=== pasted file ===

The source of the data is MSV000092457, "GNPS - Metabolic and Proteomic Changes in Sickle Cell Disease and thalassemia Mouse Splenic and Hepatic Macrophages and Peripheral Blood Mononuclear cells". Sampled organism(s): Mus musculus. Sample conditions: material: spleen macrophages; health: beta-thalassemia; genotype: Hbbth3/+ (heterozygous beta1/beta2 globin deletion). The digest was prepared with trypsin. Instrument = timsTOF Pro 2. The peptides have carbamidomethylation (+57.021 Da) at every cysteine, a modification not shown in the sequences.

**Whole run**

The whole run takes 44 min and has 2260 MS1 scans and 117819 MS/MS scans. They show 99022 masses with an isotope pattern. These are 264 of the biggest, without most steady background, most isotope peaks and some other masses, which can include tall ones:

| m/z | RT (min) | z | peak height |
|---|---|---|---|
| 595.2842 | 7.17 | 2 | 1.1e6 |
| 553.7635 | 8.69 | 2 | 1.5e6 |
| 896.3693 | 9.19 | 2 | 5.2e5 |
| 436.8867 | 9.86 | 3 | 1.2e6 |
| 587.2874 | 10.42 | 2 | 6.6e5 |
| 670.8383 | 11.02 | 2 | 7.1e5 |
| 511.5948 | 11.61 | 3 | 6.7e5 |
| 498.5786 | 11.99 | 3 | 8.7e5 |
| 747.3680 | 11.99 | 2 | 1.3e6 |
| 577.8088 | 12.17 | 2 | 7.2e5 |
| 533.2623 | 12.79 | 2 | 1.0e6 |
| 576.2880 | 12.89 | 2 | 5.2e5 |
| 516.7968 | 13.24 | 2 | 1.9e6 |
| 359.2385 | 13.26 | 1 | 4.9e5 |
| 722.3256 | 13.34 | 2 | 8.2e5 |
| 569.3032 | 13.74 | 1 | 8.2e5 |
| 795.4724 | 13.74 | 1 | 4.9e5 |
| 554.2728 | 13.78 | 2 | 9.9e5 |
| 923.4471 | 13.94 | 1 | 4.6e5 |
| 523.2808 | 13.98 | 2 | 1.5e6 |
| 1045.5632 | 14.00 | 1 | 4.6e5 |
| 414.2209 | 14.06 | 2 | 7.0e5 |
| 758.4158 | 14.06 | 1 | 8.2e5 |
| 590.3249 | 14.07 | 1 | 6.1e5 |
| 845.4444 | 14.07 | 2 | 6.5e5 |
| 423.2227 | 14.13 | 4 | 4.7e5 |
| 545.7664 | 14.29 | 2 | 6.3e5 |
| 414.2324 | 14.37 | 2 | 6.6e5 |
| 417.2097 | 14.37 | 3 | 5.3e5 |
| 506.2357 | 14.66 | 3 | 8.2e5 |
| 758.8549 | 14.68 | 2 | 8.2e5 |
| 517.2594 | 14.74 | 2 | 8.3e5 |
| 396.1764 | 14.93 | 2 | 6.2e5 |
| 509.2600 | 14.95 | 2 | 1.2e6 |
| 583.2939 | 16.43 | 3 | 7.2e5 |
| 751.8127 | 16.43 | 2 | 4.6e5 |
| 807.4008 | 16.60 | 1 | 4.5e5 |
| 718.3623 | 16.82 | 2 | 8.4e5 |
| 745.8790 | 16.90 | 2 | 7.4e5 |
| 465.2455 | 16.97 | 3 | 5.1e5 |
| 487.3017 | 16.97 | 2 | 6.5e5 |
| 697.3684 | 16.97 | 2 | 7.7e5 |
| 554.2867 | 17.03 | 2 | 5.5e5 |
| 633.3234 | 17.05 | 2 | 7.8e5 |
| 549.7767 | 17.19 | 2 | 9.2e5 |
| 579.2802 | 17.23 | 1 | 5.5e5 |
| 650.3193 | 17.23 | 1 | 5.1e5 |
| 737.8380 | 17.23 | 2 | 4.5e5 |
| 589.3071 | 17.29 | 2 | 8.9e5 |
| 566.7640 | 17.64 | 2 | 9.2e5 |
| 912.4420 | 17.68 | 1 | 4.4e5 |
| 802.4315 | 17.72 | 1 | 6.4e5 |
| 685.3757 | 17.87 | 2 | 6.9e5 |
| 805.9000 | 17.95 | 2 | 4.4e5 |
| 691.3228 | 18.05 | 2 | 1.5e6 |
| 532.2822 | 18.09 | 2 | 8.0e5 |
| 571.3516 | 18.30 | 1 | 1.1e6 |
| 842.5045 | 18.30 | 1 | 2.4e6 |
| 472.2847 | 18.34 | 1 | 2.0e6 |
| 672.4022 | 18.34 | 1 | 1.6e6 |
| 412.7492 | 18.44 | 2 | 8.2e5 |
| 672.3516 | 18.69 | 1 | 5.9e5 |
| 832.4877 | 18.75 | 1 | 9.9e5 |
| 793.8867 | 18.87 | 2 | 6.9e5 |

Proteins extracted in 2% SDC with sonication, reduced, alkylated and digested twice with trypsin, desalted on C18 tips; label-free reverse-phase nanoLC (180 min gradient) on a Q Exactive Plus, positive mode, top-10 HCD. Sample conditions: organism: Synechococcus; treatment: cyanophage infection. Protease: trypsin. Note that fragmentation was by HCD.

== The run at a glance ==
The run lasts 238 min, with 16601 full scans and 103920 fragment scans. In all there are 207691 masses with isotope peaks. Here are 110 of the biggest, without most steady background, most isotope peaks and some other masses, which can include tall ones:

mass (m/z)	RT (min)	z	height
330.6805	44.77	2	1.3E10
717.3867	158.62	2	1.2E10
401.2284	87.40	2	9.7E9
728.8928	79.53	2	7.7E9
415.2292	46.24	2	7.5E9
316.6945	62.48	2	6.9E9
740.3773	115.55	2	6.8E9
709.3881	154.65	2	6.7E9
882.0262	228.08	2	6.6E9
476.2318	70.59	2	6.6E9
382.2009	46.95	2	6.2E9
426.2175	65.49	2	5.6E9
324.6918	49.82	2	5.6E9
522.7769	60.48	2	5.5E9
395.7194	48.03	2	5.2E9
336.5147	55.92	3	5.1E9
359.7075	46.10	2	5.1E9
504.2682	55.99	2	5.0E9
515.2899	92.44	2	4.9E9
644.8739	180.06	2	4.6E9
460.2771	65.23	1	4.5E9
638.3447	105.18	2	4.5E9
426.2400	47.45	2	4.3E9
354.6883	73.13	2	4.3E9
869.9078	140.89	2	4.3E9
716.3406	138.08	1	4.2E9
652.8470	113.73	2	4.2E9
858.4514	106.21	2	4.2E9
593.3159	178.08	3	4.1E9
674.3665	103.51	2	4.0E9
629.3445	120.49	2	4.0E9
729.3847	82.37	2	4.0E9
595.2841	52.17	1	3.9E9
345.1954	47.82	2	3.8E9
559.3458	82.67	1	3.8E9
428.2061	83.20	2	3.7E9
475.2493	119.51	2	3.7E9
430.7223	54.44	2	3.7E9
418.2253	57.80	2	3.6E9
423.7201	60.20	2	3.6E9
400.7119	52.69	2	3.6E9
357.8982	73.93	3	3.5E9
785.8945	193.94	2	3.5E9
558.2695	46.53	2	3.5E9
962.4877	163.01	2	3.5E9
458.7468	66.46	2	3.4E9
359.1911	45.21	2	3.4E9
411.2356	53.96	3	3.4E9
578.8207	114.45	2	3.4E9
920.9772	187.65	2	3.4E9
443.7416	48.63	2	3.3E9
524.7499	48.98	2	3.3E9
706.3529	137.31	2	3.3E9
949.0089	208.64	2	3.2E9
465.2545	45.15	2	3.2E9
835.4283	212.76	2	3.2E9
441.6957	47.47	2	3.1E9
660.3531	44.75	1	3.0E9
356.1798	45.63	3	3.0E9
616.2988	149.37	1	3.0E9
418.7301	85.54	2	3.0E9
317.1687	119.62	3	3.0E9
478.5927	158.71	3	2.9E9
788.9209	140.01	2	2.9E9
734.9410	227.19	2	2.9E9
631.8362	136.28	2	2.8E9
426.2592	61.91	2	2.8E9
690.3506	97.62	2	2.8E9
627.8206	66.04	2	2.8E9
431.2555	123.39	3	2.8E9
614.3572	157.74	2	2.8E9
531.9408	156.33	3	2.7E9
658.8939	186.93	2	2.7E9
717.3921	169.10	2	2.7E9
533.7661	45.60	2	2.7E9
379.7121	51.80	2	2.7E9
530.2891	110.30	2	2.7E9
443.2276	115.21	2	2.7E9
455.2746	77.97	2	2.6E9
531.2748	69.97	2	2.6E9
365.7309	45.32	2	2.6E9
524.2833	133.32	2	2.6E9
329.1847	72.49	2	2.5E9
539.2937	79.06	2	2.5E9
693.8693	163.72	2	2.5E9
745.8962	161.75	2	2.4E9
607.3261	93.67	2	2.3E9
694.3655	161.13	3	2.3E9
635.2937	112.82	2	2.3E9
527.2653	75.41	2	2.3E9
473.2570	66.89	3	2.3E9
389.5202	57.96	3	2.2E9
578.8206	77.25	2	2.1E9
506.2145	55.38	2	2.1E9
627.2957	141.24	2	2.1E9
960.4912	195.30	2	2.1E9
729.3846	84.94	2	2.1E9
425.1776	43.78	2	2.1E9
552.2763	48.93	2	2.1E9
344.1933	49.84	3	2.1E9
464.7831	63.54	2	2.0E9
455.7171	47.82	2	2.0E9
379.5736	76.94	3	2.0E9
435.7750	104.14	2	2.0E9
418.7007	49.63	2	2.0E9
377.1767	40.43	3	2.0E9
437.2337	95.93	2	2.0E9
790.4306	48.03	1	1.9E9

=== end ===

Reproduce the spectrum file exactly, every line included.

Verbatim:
The source of the data is MSV000092457, "GNPS - Metabolic and Proteomic Changes in Sickle Cell Disease and thalassemia Mouse Splenic and Hepatic Macrophages and Peripheral Blood Mononuclear cells". Sampled organism(s): Mus musculus. Sample conditions: material: spleen macrophages; health: beta-thalassemia; genotype: Hbbth3/+ (heterozygous beta1/beta2 globin deletion). The digest was prepared with trypsin. Instrument = timsTOF Pro 2. The peptides have carbamidomethylation (+57.021 Da) at every cysteine, a modification not shown in the sequences.

**Whole run**

The whole run takes 44 min and has 2260 MS1 scans and 117819 MS/MS scans. They show 99022 masses with an isotope pattern. These are 264 of the biggest, without most steady background, most isotope peaks and some other masses, which can include tall ones:

| m/z | RT (min) | z | peak height |
|---|---|---|---|
| 595.2842 | 7.17 | 2 | 1.1e6 |
| 553.7635 | 8.69 | 2 | 1.5e6 |
| 896.3693 | 9.19 | 2 | 5.2e5 |
| 436.8867 | 9.86 | 3 | 1.2e6 |
| 587.2874 | 10.42 | 2 | 6.6e5 |
| 670.8383 | 11.02 | 2 | 7.1e5 |
| 511.5948 | 11.61 | 3 | 6.7e5 |
| 498.5786 | 11.99 | 3 | 8.7e5 |
| 747.3680 | 11.99 | 2 | 1.3e6 |
| 577.8088 | 12.17 | 2 | 7.2e5 |
| 533.2623 | 12.79 | 2 | 1.0e6 |
| 576.2880 | 12.89 | 2 | 5.2e5 |
| 516.7968 | 13.24 | 2 | 1.9e6 |
| 359.2385 | 13.26 | 1 | 4.9e5 |
| 722.3256 | 13.34 | 2 | 8.2e5 |
| 569.3032 | 13.74 | 1 | 8.2e5 |
| 795.4724 | 13.74 | 1 | 4.9e5 |
| 554.2728 | 13.78 | 2 | 9.9e5 |
| 923.4471 | 13.94 | 1 | 4.6e5 |
| 523.2808 | 13.98 | 2 | 1.5e6 |
| 1045.5632 | 14.00 | 1 | 4.6e5 |
| 414.2209 | 14.06 | 2 | 7.0e5 |
| 758.4158 | 14.06 | 1 | 8.2e5 |
| 590.3249 | 14.07 | 1 | 6.1e5 |
| 845.4444 | 14.07 | 2 | 6.5e5 |
| 423.2227 | 14.13 | 4 | 4.7e5 |
| 545.7664 | 14.29 | 2 | 6.3e5 |
| 414.2324 | 14.37 | 2 | 6.6e5 |
| 417.2097 | 14.37 | 3 | 5.3e5 |
| 506.2357 | 14.66 | 3 | 8.2e5 |
| 758.8549 | 14.68 | 2 | 8.2e5 |
| 517.2594 | 14.74 | 2 | 8.3e5 |
| 396.1764 | 14.93 | 2 | 6.2e5 |
| 509.2600 | 14.95 | 2 | 1.2e6 |
| 583.2939 | 16.43 | 3 | 7.2e5 |
| 751.8127 | 16.43 | 2 | 4.6e5 |
| 807.4008 | 16.60 | 1 | 4.5e5 |
| 718.3623 | 16.82 | 2 | 8.4e5 |
| 745.8790 | 16.90 | 2 | 7.4e5 |
| 465.2455 | 16.97 | 3 | 5.1e5 |
| 487.3017 | 16.97 | 2 | 6.5e5 |
| 697.3684 | 16.97 | 2 | 7.7e5 |
| 554.2867 | 17.03 | 2 | 5.5e5 |
| 633.3234 | 17.05 | 2 | 7.8e5 |
| 549.7767 | 17.19 | 2 | 9.2e5 |
| 579.2802 | 17.23 | 1 | 5.5e5 |
| 650.3193 | 17.23 | 1 | 5.1e5 |
| 737.8380 | 17.23 | 2 | 4.5e5 |
| 589.3071 | 17.29 | 2 | 8.9e5 |
| 566.7640 | 17.64 | 2 | 9.2e5 |
| 912.4420 | 17.68 | 1 | 4.4e5 |
| 802.4315 | 17.72 | 1 | 6.4e5 |
| 685.3757 | 17.87 | 2 | 6.9e5 |
| 805.9000 | 17.95 | 2 | 4.4e5 |
| 691.3228 | 18.05 | 2 | 1.5e6 |
| 532.2822 | 18.09 | 2 | 8.0e5 |
| 571.3516 | 18.30 | 1 | 1.1e6 |
| 842.5045 | 18.30 | 1 | 2.4e6 |
| 472.2847 | 18.34 | 1 | 2.0e6 |
| 672.4022 | 18.34 | 1 | 1.6e6 |
| 412.7492 | 18.44 | 2 | 8.2e5 |
| 672.3516 | 18.69 | 1 | 5.9e5 |
| 832.4877 | 18.75 | 1 | 9.9e5 |
| 793.8867 | 18.87 | 2 | 6.9e5 |

Proteins extracted in 2% SDC with sonication, reduced, alkylated and digested twice with trypsin, desalted on C18 tips; label-free reverse-phase nanoLC (180 min gradient) on a Q Exactive Plus, positive mode, top-10 HCD. Sample conditions: organism: Synechococcus; treatment: cyanophage infection. Protease: trypsin. Note that fragmentation was by HCD.

== The run at a glance ==
The run lasts 238 min, with 16601 full scans and 103920 fragment scans. In all there are 207691 masses with isotope peaks. Here are 110 of the biggest, without most steady background, most isotope peaks and some other masses, which can include tall ones:

mass (m/z)	RT (min)	z	height
330.6805	44.77	2	1.3E10
717.3867	158.62	2	1.2E10
401.2284	87.40	2	9.7E9
728.8928	79.53	2	7.7E9
415.2292	46.24	2	7.5E9
316.6945	62.48	2	6.9E9
740.3773	115.55	2	6.8E9
709.3881	154.65	2	6.7E9
882.0262	228.08	2	6.6E9
476.2318	70.59	2	6.6E9
382.2009	46.95	2	6.2E9
426.2175	65.49	2	5.6E9
324.6918	49.82	2	5.6E9
522.7769	60.48	2	5.5E9
395.7194	48.03	2	5.2E9
336.5147	55.92	3	5.1E9
359.7075	46.10	2	5.1E9
504.2682	55.99	2	5.0E9
515.2899	92.44	2	4.9E9
644.8739	180.06	2	4.6E9
460.2771	65.23	1	4.5E9
638.3447	105.18	2	4.5E9
426.2400	47.45	2	4.3E9
354.6883	73.13	2	4.3E9
869.9078	140.89	2	4.3E9
716.3406	138.08	1	4.2E9
652.8470	113.73	2	4.2E9
858.4514	106.21	2	4.2E9
593.3159	178.08	3	4.1E9
674.3665	103.51	2	4.0E9
629.3445	120.49	2	4.0E9
729.3847	82.37	2	4.0E9
595.2841	52.17	1	3.9E9
345.1954	47.82	2	3.8E9
559.3458	82.67	1	3.8E9
428.2061	83.20	2	3.7E9
475.2493	119.51	2	3.7E9
430.7223	54.44	2	3.7E9
418.2253	57.80	2	3.6E9
423.7201	60.20	2	3.6E9
400.7119	52.69	2	3.6E9
357.8982	73.93	3	3.5E9
785.8945	193.94	2	3.5E9
558.2695	46.53	2	3.5E9
962.4877	163.01	2	3.5E9
458.7468	66.46	2	3.4E9
359.1911	45.21	2	3.4E9
411.2356	53.96	3	3.4E9
578.8207	114.45	2	3.4E9
920.9772	187.65	2	3.4E9
443.7416	48.63	2	3.3E9
524.7499	48.98	2	3.3E9
706.3529	137.31	2	3.3E9
949.0089	208.64	2	3.2E9
465.2545	45.15	2	3.2E9
835.4283	212.76	2	3.2E9
441.6957	47.47	2	3.1E9
660.3531	44.75	1	3.0E9
356.1798	45.63	3	3.0E9
616.2988	149.37	1	3.0E9
418.7301	85.54	2	3.0E9
317.1687	119.62	3	3.0E9
478.5927	158.71	3	2.9E9
788.9209	140.01	2	2.9E9
734.9410	227.19	2	2.9E9
631.8362	136.28	2	2.8E9
426.2592	61.91	2	2.8E9
690.3506	97.62	2	2.8E9
627.8206	66.04	2	2.8E9
431.2555	123.39	3	2.8E9
614.3572	157.74	2	2.8E9
531.9408	156.33	3	2.7E9
658.8939	186.93	2	2.7E9
717.3921	169.10	2	2.7E9
533.7661	45.60	2	2.7E9
379.7121	51.80	2	2.7E9
530.2891	110.30	2	2.7E9
443.2276	115.21	2	2.7E9
455.2746	77.97	2	2.6E9
531.2748	69.97	2	2.6E9
365.7309	45.32	2	2.6E9
524.2833	133.32	2	2.6E9
329.1847	72.49	2	2.5E9
539.2937	79.06	2	2.5E9
693.8693	163.72	2	2.5E9
745.8962	161.75	2	2.4E9
607.3261	93.67	2	2.3E9
694.3655	161.13	3	2.3E9
635.2937	112.82	2	2.3E9
527.2653	75.41	2	2.3E9
473.2570	66.89	3	2.3E9
389.5202	57.96	3	2.2E9
578.8206	77.25	2	2.1E9
506.2145	55.38	2	2.1E9
627.2957	141.24	2	2.1E9
960.4912	195.30	2	2.1E9
729.3846	84.94	2	2.1E9
425.1776	43.78	2	2.1E9
552.2763	48.93	2	2.1E9
344.1933	49.84	3	2.1E9
464.7831	63.54	2	2.0E9
455.7171	47.82	2	2.0E9
379.5736	76.94	3	2.0E9
435.7750	104.14	2	2.0E9
418.7007	49.63	2	2.0E9
377.1767	40.43	3	2.0E9
437.2337	95.93	2	2.0E9
790.4306	48.03	1	1.9E9